Sunday, August 7, 2011

Awesome August : Day 7

There are a lot of things I've picked up from my parents: calling elementary school grammar school; eating peanut butter straight out of the jar with a spoon; using phrases like "put them in the Bizbag;" my love for Mel Brooks; and, of course, my love for The Beach Boys.

One of my earliest memories of me and my Dad involves him cleaning this old hot tub we had while I was in some sort of floaty, and we were listening to the Beach Boys.  I had to have been about 2.  (Strangely, I have another similar memory, only we were listening to "Gimme Shelter," but since that I has nothing to do with this story, I digress.)  And I swear, I knew the lyrics to all their greatest hits before I could speak in complete sentences.  My first CD was their anthology Born in the U.S.A. and it wasn't until Junior High, that I started listening to "my own music," so to speak.

The questions is always The Beatles or The Rolling Stones.  For me, the answer has always been The Beach Boys.

So, when Boyfriend got us tickets to see The Beach Boys as the Mountain Winery, I was beyond stoked.  I don't care if there are only two original members left touring – they're one of my only favourite artists that I've never seen (or if I did when I was younger, which is a possibility, I don't remember them).  And when we got there, we discovered how great our seats were.

Of course, I'll never really know what it was like to see them in the height of their musical careers, but damn, if they were anywhere as tight and impeccable as they were tonight, it's easy to see how they've stayed a touring band for so long.  They played from 7:30 to 10:00, with a brief intermission, and in that time they played every thing I wanted to hear (with the exception of "Heroes & Villains," but I wasn't really expecting that) and stuff I wasn't expecting at all ("Sail On, Sailor," anyone?).  Mike Love and Bruce Johnston are still amazing and their support band is fabulous.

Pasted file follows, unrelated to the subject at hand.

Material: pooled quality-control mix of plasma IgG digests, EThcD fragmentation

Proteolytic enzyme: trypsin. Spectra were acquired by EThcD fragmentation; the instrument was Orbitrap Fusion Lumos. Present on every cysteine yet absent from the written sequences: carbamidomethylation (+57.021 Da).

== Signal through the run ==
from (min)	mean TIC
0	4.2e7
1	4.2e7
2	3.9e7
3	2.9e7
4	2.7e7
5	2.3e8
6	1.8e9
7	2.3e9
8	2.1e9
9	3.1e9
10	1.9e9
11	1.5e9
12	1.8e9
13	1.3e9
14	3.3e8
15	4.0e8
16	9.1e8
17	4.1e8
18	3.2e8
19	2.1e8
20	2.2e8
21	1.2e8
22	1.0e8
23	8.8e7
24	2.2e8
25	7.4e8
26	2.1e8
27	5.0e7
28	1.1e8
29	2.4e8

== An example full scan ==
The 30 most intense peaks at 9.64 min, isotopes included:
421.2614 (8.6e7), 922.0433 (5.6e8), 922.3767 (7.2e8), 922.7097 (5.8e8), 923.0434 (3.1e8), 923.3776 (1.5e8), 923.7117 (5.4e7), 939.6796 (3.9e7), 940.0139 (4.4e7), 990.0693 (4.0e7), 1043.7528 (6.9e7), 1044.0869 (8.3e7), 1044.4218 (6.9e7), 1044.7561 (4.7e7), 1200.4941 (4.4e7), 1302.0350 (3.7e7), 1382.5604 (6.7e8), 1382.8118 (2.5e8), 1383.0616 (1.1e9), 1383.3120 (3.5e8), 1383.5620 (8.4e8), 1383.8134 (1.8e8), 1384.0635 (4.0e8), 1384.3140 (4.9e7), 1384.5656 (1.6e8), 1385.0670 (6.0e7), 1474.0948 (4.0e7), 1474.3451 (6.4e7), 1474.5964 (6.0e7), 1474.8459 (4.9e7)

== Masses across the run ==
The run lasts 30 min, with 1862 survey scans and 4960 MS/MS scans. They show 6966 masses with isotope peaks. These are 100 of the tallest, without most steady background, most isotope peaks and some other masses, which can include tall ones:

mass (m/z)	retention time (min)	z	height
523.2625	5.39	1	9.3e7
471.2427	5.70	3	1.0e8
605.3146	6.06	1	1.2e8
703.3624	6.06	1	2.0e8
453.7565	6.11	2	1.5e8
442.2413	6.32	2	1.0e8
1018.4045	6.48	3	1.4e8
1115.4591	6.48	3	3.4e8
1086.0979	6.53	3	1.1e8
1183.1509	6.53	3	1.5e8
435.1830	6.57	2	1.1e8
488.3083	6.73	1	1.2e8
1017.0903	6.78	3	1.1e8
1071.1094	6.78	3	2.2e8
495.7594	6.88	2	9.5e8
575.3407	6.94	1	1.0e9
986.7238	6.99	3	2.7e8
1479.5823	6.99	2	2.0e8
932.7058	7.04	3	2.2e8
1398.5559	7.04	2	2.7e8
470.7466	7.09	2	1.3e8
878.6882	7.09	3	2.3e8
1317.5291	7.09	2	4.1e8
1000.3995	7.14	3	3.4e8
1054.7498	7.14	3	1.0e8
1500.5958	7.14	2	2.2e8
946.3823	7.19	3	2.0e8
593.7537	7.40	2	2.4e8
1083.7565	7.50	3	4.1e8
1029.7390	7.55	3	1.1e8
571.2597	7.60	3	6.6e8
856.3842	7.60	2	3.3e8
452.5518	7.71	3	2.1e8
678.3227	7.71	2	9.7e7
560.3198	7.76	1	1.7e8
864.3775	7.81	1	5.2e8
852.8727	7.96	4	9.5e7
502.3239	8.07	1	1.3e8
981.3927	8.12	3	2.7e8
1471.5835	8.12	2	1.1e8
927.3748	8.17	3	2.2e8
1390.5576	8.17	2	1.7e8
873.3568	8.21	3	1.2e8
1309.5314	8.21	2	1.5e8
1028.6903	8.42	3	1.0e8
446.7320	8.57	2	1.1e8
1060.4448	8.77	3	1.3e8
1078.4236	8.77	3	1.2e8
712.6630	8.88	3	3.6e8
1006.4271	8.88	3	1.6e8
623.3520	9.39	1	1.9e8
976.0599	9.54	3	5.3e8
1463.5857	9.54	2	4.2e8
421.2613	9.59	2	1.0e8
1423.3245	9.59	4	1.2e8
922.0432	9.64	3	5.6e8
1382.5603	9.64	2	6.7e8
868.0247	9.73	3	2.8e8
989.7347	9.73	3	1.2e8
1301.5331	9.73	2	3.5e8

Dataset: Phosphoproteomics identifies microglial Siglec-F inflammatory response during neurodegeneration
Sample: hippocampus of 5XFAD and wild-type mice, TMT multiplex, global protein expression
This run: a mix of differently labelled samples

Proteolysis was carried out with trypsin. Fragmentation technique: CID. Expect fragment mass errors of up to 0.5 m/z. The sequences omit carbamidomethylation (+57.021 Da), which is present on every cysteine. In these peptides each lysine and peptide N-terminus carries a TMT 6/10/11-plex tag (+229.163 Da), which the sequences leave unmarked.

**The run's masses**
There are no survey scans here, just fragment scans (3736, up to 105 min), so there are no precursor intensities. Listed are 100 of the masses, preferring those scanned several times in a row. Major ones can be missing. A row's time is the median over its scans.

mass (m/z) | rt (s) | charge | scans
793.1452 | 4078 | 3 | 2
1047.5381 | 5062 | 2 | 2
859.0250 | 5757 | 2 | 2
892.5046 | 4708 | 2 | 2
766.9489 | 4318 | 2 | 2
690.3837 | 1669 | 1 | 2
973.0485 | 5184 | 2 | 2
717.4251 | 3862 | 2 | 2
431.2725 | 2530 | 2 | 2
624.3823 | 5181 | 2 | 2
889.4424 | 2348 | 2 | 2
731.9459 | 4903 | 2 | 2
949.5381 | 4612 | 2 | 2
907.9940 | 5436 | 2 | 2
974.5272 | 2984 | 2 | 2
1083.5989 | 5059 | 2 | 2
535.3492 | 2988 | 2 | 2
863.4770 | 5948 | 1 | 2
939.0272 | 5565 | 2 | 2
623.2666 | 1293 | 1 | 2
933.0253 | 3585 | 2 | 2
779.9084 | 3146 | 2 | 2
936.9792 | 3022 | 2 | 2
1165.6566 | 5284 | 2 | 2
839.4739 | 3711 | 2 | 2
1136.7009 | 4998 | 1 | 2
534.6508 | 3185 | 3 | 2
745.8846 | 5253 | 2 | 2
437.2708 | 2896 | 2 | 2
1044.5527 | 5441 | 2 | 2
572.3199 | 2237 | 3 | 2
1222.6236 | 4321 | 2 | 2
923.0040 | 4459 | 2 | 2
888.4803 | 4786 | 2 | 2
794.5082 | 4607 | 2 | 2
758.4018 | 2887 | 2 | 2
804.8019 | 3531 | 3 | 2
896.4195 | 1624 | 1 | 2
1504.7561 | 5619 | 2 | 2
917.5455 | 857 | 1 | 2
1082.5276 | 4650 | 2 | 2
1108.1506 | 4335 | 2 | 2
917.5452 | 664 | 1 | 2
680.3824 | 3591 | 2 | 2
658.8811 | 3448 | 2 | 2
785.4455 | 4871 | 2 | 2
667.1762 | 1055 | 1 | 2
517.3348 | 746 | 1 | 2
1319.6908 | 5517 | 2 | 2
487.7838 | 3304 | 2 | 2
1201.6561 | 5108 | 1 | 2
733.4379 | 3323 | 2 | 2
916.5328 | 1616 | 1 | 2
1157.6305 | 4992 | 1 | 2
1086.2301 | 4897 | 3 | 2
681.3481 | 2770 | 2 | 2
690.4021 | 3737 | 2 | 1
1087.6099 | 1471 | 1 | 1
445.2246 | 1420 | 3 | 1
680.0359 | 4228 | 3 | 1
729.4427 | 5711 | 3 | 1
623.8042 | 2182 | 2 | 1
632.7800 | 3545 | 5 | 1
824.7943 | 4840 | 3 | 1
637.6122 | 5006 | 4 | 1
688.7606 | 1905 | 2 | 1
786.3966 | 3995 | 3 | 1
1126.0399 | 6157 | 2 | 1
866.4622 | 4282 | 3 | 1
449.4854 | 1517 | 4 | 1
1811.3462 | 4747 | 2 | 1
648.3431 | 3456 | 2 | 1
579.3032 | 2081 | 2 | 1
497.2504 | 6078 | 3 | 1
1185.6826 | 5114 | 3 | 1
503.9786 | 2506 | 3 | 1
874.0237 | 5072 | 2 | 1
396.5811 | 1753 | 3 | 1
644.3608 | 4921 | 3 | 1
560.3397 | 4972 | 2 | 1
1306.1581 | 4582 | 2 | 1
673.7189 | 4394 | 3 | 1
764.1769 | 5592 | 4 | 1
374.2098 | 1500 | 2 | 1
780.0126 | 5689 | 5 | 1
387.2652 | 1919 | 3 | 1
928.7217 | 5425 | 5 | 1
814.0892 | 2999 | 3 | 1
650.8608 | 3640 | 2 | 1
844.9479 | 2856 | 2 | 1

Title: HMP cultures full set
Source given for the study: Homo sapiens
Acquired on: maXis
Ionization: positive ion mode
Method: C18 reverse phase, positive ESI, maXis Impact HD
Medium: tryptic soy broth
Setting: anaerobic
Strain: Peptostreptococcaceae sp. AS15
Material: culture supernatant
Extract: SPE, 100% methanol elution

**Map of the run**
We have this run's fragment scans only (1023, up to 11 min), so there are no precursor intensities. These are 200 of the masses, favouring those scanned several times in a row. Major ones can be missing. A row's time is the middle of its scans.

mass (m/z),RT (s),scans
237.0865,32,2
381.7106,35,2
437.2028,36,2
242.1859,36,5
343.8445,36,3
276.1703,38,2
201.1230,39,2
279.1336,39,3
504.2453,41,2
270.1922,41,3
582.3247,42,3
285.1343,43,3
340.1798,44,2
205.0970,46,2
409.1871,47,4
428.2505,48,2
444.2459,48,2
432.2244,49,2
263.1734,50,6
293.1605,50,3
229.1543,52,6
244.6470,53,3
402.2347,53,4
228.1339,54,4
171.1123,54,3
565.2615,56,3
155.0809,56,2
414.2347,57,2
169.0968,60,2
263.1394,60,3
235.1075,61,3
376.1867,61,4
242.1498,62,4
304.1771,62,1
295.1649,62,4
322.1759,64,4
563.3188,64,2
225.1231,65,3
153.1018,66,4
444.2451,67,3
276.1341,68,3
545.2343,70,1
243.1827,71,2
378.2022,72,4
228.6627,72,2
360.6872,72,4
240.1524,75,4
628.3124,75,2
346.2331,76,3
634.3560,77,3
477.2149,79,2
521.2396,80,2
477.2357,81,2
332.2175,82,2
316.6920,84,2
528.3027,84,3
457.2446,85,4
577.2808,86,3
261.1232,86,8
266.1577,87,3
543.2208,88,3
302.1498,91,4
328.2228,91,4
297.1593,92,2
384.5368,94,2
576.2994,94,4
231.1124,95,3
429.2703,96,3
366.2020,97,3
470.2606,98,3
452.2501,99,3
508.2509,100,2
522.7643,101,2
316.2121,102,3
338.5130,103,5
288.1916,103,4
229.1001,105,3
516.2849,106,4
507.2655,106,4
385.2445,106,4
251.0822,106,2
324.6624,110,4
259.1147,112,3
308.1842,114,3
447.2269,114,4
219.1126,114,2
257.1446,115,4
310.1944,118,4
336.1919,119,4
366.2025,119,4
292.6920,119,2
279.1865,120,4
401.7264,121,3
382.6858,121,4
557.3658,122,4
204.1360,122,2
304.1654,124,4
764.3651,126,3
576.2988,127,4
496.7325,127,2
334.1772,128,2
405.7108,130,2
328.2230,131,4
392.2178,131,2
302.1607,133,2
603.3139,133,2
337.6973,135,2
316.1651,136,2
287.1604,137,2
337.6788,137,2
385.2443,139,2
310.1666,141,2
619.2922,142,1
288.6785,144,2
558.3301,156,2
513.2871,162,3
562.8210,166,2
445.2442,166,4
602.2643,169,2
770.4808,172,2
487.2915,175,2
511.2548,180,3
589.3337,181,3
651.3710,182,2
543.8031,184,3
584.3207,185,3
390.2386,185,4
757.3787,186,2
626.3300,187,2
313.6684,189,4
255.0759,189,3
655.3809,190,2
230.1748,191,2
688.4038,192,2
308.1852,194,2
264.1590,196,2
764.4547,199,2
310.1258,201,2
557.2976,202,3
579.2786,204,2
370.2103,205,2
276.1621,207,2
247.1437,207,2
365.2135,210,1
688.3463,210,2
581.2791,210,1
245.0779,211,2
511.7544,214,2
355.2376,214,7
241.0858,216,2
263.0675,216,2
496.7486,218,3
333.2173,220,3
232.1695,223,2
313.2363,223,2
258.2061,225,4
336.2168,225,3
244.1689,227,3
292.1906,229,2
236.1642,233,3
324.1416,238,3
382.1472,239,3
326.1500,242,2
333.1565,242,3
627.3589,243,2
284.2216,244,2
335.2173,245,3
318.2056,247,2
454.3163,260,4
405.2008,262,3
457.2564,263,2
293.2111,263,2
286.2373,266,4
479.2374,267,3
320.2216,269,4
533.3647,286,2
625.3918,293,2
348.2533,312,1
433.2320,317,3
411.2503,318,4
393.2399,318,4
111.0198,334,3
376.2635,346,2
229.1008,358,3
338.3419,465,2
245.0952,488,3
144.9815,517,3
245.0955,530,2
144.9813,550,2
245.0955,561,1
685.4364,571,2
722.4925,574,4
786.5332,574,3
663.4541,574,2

It's strange watching a band that had it's rise and fall before I was even born.  With the exception of "Kokomo" they haven't done much that's noteworthy since the 1970s.  They even made jokes that they must be so popular due to Full House re-runs.  But at the same time, everyone in the audience was singing along and dancing and enjoying it all.  They transcend time and genre.

And that got me thinking, too.  Are there any bands around today, that got their start in the past 10 - 20 years, that could someday be touring for their 50th anniversary?  It seems to me that the longevity just isn't there anymore.  Not with such a large catalog and such a universal love like The Beach Boys have...

What band from today would you see 20 or 30 years from now?  What band that was a favourite of your parents' would you go see today? 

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